Nonlinear compensation was performed, using digital back-propagation based either on the standard split-step Fourier method (SSFM)  or on a variation of it, in which fewer back-propagation steps are used, and the nonlinear phase shift at a specific symbol is estimated on the basis not only of the intensity of the signal in that symbol, but also (through an appropriate linear filtering) of its neighbours, in order to take into account the fact that non-linear phase shift takes place at different positions over the link (specifically after each amplifier), at which the power profile is not constant, due to dispersion-induced pulses broadening [12–14]. We refer to this method as weighted digital back propagation (W-DBP) as opposed to the standard non-weighted digital back propagation (NW-DBP).
3. Results and discussions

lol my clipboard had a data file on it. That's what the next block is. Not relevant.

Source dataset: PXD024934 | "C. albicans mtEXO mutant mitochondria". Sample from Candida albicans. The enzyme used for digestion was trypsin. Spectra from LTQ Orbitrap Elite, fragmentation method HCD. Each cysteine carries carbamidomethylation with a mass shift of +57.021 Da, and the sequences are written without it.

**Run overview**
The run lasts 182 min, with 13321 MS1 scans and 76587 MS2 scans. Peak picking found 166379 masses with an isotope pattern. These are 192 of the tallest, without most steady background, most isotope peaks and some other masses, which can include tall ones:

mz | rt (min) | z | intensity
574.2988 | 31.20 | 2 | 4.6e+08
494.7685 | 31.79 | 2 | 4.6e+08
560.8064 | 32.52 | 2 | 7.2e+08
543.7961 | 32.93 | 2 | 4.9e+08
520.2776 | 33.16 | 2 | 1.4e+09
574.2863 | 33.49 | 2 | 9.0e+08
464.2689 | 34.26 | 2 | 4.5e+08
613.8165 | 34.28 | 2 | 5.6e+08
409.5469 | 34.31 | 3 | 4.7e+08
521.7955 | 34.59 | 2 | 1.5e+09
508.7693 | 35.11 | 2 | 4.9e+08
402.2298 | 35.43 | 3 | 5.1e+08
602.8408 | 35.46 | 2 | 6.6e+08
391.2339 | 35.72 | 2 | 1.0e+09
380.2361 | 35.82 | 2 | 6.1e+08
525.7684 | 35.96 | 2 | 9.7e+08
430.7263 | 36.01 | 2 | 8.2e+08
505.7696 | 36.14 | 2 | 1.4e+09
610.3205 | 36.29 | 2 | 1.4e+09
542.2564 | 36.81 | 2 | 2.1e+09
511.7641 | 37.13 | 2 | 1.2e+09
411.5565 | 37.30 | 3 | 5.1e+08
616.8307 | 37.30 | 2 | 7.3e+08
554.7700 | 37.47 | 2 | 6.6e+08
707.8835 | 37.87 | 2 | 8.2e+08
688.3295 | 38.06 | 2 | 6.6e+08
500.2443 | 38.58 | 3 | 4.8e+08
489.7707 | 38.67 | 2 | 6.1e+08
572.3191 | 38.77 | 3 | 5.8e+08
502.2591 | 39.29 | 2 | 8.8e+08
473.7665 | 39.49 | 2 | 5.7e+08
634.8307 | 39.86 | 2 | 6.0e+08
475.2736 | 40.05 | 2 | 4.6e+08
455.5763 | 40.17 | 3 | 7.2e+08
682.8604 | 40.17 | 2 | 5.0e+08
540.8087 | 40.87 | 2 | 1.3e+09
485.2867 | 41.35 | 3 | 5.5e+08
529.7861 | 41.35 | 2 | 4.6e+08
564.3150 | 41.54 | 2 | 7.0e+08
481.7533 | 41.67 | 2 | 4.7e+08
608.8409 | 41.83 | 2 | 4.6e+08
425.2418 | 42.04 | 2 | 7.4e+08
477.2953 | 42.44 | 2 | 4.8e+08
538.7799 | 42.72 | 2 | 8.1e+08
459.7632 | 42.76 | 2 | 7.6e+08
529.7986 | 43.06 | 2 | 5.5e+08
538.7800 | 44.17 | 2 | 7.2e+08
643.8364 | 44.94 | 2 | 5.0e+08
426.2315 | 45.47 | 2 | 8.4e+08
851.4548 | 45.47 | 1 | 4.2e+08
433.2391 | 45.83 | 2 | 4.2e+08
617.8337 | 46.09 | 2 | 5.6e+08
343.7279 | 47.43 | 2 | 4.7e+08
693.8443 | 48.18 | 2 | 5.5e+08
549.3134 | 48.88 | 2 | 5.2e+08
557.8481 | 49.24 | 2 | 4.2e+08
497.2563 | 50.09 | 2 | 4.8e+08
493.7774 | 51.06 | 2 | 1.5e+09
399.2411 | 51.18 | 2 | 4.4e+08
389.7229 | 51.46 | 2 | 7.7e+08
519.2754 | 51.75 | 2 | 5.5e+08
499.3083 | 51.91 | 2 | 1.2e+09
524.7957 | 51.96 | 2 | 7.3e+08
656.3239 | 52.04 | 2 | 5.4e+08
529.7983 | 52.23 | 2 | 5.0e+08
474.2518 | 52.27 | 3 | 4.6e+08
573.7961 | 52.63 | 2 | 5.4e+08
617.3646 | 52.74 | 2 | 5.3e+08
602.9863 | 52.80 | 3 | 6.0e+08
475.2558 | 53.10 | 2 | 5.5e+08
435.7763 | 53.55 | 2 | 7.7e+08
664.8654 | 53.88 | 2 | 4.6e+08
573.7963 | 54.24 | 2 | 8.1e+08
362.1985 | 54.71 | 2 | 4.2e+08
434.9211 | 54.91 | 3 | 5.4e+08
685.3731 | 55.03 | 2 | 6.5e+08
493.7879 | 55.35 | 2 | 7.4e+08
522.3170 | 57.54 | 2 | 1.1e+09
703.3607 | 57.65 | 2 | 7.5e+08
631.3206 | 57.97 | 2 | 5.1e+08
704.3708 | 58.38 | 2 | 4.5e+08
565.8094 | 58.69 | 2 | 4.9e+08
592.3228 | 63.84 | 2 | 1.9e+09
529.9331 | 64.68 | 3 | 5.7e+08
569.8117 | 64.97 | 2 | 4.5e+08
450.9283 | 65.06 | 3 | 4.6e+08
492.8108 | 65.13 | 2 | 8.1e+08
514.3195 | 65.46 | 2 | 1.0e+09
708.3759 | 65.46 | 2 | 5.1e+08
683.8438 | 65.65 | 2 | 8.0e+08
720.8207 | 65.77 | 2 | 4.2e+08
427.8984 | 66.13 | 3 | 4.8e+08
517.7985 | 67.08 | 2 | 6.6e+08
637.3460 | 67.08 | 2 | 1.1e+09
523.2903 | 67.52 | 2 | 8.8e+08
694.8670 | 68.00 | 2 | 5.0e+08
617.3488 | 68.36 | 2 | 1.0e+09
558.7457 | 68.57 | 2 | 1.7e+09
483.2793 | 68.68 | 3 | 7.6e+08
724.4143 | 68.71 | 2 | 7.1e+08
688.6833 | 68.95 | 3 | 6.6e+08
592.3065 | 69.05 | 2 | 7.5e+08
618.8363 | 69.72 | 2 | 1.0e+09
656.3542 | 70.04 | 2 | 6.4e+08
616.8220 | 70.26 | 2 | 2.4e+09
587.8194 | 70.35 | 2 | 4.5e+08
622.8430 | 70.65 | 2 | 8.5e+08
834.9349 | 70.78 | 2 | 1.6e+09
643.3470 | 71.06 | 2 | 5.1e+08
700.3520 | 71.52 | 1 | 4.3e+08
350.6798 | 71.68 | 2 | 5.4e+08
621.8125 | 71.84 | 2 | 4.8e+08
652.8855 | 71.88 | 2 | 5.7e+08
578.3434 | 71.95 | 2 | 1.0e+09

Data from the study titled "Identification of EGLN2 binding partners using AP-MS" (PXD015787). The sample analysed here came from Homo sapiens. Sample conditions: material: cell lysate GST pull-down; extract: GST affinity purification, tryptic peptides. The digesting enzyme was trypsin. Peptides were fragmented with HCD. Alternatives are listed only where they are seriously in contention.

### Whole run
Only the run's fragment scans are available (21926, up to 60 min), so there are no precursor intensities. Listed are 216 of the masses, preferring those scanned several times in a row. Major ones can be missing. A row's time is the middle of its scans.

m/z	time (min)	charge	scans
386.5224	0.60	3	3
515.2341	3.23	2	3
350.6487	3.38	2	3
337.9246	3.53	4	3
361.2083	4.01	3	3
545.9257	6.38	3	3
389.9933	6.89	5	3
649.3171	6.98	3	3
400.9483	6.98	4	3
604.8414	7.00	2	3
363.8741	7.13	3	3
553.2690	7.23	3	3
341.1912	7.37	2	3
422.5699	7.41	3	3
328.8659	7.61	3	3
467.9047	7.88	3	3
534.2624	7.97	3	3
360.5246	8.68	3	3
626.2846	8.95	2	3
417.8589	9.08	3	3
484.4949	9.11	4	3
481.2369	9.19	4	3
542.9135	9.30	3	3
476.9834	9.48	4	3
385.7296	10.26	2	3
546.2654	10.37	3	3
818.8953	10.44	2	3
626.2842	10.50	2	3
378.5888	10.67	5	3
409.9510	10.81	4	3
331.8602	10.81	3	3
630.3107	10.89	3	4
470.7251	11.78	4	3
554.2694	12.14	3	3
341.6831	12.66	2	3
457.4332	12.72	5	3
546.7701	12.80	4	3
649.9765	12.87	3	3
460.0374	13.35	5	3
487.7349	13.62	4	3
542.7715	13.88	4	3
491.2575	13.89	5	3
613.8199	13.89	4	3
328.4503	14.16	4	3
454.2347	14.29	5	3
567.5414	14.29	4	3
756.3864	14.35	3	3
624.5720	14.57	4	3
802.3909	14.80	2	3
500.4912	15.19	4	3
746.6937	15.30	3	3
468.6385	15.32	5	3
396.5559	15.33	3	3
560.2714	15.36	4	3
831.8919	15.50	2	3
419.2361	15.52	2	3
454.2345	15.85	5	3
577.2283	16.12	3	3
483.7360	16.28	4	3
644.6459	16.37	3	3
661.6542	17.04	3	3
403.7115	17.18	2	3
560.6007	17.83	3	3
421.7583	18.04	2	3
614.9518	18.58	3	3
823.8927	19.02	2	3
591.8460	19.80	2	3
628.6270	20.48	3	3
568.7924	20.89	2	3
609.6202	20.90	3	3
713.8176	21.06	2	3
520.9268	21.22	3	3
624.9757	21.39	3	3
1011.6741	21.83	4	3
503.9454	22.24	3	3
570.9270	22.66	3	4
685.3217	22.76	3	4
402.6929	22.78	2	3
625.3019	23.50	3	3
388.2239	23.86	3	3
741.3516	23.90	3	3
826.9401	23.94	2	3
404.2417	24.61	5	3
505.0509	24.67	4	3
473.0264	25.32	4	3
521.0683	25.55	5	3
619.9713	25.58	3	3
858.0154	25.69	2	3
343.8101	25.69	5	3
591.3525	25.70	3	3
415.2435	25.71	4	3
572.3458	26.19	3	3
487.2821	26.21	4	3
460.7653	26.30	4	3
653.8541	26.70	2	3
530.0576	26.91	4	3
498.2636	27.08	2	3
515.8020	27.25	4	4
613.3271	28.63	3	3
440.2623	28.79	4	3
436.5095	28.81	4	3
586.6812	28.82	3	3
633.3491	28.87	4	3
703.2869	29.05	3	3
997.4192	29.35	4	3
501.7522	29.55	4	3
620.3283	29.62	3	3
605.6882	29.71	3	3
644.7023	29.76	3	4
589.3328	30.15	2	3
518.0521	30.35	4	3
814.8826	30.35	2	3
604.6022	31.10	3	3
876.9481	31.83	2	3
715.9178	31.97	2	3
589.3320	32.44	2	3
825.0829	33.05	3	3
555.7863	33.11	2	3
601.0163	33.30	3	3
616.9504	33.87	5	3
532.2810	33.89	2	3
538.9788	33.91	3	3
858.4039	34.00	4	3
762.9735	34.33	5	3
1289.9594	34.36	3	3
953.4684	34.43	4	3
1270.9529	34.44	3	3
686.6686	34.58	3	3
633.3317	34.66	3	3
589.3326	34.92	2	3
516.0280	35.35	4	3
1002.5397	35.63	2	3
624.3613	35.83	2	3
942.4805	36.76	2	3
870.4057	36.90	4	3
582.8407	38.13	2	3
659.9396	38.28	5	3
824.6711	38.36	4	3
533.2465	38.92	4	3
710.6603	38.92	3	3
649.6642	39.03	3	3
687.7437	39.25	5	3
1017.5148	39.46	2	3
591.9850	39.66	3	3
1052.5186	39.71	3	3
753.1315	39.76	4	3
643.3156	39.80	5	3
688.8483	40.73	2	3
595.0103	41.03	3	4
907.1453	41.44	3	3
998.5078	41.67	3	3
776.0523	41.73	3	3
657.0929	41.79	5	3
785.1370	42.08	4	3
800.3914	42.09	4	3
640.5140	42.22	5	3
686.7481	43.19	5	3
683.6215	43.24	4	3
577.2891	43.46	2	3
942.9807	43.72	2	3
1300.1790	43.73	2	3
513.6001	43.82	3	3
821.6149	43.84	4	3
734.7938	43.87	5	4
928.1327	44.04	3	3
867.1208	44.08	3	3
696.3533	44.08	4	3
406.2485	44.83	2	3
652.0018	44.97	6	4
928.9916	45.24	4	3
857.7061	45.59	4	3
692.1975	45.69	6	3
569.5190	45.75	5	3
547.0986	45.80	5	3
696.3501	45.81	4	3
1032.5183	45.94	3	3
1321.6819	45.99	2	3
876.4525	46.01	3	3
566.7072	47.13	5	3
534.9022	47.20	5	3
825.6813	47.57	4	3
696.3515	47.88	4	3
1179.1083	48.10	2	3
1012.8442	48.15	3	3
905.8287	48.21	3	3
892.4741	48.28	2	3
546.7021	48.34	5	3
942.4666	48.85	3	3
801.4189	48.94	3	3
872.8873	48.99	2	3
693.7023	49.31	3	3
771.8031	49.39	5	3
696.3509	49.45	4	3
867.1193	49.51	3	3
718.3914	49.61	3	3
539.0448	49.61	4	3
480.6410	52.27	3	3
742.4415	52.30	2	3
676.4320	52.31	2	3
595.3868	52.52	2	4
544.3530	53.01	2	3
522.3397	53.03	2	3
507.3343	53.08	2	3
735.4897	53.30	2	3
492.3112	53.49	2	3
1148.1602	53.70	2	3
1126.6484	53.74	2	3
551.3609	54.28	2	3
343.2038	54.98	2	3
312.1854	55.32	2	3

Figure 2 depicts the Q-factor of the transmitted 28 Gbaud PM-16QAM signal (single-channel) as a function of received OSNR (Fig. 2a), for 250 km transmission, and as a function of launch power (Fig. 2b). The different curves refer to different electronic signal processing used at the receiver: with linear compensation (LC) only, with W-DBP (1 step for the whole link), and with NW-DBP (1 and 20 steps per span). At lower launch powers, where performance is limited by noise, Q increases with increasing launch power, and eventually reaches a maximum at an optimum launch power, above which it starts increasing again due to the accumulation of fibre nonlinearities. It can be seen that the Q curves for LC and DBP overlap in the noise-limited regime. However, the Q of the LC system reaches a maximum of ~11.5 at 3 dBm launch power (giving an OSNR of 31.7 dB), and then rapidly degrades due to intra-channel nonlinear effects. Such effects are alleviated by DBP techniques. Specifically, it can be seen that both NW-DBP with one step per span and W-DBP with one step for the whole link allows for a 3 dB increase of power tolerance (defined as the point at which Q reaches again the LC optimum of ~11.5 dB). This confirms that the computational burden of DBP can be greatly reduced using weighing, since only one extra FFT/IFFT stage is required in W-DBP with one step for the whole link (though an extra filtering stage with respect to only LC is needed, as well as one non-linear phase estimation stage), without compromising significantly performance improvement.